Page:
One of my favorite things to talk about is “moving more.” Have you noticed this theme over the last few posts and videos?

I recently read an article about an amazing 94-year old woman named Olga Kotelko, a beautiful, healthy woman who is defying expectations and continues to shatter records in “masters” track and field competitions (see video above). As stated in the article, “at 85, she knocked off nearly 20 world records in a single year. Today, she is the only woman in the world over 90 still long-jumping and high-jumping competitively.” 

What is Olga’s secret?

No surprise here… MOVEMENT is at the top of the list of Olga’s secrets to being a “super-ager.” She regularly exercises and rarely sits for long. 

As stated in the article, “she’s continually popping up to stir a soup, write a letter, or make a phone call. She climbs the stairs, she figures, ‘probably 50 times a day.’ She switches on the TV only to watch her favorite game shows or check the weather. Apart from a brief stint as a secretary after she left her family’s farm, she’s never had a desk job.” 

Researchers call this “incidental movement,” and it’s one of the top habits of healthy people regardless of age or stage of life. Incidental movement includes any activity built up in small amounts over the day. For example, walking up and down the stairs, or walking to and from your car. Incidental movement can prevent back pain, lead to healthy aging, and can even make you more productive at home and at work… There’s nothing more mind-numbing (and creativity-depleting) than sitting for hours at a time without moving your body.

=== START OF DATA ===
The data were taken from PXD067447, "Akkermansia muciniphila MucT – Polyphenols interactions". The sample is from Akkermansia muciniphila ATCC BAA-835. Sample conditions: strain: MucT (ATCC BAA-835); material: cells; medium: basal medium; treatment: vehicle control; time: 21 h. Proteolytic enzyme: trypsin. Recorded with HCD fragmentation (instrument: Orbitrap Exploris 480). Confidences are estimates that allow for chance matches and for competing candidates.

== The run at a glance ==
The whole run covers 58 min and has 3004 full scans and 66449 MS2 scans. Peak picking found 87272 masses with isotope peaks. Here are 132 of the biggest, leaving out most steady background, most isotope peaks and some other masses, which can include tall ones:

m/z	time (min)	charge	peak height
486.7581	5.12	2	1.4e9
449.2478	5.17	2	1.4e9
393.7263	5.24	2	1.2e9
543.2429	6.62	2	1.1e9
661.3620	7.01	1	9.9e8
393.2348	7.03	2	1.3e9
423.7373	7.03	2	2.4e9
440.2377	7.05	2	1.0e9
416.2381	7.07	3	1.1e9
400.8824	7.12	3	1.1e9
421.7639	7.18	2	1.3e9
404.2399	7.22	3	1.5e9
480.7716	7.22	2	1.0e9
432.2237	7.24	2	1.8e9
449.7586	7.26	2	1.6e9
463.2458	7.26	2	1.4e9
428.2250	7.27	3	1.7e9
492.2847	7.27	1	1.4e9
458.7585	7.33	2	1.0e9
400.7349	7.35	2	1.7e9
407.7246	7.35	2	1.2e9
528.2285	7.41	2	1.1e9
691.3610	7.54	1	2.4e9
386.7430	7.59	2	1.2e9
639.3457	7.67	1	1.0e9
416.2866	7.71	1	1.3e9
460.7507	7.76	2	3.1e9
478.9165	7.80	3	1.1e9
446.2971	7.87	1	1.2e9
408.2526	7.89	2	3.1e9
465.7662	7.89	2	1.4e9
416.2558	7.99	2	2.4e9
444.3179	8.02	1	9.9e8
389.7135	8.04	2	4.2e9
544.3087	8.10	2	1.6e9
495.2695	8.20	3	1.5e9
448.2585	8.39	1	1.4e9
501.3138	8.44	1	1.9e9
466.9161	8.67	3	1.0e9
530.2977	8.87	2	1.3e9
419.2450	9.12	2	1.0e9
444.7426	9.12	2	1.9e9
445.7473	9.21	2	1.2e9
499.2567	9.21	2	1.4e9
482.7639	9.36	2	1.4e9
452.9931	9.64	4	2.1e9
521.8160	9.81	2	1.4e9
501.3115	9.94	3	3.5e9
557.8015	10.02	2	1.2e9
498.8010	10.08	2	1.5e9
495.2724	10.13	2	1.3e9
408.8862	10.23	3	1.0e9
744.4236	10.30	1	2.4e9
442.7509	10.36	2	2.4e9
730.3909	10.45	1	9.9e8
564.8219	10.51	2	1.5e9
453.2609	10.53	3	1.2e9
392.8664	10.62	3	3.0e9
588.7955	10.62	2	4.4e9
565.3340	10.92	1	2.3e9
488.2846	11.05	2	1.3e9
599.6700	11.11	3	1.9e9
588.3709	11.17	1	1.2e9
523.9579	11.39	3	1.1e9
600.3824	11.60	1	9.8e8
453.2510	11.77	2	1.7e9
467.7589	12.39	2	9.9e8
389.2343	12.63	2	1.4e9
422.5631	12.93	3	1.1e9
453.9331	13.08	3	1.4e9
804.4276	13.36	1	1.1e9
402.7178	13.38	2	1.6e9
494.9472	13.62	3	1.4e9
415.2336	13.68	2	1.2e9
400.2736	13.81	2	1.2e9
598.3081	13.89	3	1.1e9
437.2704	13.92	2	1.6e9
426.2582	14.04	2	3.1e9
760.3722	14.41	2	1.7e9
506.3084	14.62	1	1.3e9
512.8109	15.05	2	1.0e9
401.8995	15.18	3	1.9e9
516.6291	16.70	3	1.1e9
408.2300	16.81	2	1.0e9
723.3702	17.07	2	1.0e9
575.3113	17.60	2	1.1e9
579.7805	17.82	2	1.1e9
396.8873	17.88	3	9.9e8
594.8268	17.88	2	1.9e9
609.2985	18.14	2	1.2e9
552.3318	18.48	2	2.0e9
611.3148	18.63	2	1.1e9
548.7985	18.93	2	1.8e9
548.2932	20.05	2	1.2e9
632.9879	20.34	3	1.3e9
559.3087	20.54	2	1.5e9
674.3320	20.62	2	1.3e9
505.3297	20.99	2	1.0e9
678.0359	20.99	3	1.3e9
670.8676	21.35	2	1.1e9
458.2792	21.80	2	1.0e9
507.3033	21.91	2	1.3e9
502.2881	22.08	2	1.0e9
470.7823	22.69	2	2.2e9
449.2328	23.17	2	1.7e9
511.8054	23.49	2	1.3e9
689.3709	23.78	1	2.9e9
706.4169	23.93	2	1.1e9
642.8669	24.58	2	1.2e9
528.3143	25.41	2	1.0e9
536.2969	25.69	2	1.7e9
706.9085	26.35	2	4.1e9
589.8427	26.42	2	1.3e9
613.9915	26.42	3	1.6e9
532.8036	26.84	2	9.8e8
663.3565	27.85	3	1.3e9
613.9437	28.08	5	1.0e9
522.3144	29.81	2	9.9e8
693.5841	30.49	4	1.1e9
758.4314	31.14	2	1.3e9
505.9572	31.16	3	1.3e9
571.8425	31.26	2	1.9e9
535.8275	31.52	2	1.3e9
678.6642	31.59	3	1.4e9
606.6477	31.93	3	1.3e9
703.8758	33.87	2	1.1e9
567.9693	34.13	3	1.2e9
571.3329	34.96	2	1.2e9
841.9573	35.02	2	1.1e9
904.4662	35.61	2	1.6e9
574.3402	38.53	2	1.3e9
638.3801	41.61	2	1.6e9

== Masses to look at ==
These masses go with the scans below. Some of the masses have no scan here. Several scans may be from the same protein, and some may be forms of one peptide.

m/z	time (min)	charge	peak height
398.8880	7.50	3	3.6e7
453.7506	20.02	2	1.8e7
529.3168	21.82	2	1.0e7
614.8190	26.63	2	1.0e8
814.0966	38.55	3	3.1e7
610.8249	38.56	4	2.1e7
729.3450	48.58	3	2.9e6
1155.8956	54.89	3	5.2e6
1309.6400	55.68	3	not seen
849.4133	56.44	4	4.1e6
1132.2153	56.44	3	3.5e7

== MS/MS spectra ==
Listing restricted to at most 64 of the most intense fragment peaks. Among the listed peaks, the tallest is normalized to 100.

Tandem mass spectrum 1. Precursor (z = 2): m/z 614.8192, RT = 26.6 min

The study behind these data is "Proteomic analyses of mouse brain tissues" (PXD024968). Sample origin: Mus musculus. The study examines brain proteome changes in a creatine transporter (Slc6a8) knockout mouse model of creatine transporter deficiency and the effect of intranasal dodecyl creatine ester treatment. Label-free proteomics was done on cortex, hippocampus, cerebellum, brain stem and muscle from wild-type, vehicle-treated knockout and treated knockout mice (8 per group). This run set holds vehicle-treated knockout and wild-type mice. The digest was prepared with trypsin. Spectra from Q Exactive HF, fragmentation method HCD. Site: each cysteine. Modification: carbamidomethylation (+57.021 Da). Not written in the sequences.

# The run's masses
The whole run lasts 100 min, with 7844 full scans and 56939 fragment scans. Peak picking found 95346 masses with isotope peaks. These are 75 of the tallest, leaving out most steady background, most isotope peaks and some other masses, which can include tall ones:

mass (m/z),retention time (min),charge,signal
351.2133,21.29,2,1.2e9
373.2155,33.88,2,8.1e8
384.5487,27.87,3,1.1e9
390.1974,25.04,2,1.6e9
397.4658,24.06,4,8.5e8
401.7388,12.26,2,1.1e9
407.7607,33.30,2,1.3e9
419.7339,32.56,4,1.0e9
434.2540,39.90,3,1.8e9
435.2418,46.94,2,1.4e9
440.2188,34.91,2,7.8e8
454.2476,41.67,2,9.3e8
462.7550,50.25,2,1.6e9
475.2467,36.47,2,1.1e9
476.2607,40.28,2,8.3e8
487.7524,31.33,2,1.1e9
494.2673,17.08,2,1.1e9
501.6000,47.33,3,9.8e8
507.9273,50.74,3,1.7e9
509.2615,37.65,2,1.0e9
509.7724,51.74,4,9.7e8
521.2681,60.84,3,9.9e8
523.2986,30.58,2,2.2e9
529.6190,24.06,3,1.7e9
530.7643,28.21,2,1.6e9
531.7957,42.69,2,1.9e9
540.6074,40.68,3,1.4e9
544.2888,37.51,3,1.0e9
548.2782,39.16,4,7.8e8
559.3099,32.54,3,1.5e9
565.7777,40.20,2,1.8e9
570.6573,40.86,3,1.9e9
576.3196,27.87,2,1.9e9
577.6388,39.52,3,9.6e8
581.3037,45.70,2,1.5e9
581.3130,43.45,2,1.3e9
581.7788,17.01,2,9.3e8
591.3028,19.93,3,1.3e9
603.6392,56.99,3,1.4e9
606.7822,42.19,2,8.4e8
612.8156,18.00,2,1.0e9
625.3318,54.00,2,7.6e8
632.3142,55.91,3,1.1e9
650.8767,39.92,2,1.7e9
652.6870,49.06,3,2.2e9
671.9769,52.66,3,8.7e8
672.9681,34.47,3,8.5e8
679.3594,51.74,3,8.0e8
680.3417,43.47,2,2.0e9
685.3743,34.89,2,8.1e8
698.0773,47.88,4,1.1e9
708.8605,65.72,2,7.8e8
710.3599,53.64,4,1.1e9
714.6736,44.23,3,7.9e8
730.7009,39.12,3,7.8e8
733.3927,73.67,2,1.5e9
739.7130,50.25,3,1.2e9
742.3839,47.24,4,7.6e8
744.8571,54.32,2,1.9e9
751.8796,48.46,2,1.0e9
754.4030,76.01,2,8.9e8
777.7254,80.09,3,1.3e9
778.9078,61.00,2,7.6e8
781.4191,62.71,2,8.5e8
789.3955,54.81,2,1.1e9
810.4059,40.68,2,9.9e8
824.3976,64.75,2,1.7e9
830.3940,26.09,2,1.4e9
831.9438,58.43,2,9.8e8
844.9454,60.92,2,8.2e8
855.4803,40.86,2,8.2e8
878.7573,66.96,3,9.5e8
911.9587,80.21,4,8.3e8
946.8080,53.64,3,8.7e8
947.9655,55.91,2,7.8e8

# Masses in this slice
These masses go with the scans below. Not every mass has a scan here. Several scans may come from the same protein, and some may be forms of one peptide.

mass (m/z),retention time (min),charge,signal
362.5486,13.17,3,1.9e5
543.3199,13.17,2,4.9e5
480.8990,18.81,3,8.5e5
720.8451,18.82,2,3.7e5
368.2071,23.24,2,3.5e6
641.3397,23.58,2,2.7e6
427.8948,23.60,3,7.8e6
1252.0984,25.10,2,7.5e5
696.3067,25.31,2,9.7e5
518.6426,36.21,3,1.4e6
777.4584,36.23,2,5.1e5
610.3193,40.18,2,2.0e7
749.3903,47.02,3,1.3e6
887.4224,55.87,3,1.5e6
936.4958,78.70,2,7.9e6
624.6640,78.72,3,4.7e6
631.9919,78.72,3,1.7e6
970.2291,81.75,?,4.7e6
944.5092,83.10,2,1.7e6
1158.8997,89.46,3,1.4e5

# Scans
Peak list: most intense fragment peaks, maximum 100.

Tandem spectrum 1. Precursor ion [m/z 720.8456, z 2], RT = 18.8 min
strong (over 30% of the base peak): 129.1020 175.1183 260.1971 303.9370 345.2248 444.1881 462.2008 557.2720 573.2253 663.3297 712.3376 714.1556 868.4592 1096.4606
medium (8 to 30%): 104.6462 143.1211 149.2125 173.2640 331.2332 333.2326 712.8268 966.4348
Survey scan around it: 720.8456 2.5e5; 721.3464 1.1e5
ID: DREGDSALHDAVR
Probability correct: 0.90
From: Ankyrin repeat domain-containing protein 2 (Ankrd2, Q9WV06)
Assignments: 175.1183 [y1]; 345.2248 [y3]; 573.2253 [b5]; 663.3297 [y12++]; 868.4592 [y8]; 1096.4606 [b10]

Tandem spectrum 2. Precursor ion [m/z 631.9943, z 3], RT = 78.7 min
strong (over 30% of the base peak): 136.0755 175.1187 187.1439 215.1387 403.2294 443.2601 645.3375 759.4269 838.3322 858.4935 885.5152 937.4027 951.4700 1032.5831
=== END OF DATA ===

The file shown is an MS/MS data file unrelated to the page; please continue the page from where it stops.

Dishes and laundry aren’t “chores,” they are ways to burn a few extra calories AND fit more incidental movement into your day!

For me, incidental movement includes my twice-daily walks to and from my son’s bus stop (in the morning for drop-off and in the afternoon for pick-up), alternating between sitting on a stool and standing at my stand-up desk (click here for a how-to), standing or pacing when I talk on the phone, and actively seeking out parking spots that are the FARTHEST away from the store. I also look at (formerly dreaded) tasks such as laundry and emptying the dishwasher as ways to burn a few extra calories AND fit more natural movements — squatting, bending, lifting, loading, and carrying — into my day.

To build more incidental movement into your day, park in the farthest spot. Take the stairs instead of the elevator. Do exercises when watching TV. Try a quick morning fitness routine to get your day started on the right foot! Click here for an article that describes my “miracle morning” and the quick movement routine I do every day.

Just get up, and MOVE.

The simple act of rising from your chair to stand up and stretch or shake out your arms and legs will get your blood flowing from your feet to your head, thereby improving circulation and reducing the risk of blood clots and swelling in the lower extremities. Movement is truly lifesaving, and “incidental movement” is just as important as getting your 30-45 minutes of formal “exercise” in each day!

The key is consistency.

Just like when choosing an exercise program, it’s not the type of movement that’s important, it’s the consistency with which you do it.


Ah, the memories! This image is of me, STRETCHING during a pit stop on last summer’s road trip.


PLEASE do not get the idea that rest is “bad!”

It’s all about balance.

Absolutely — put your feet up and rest periodically! But during your waking hours, be sure to MOVE more often than you sit.

Do YOU want to fall in love with movement?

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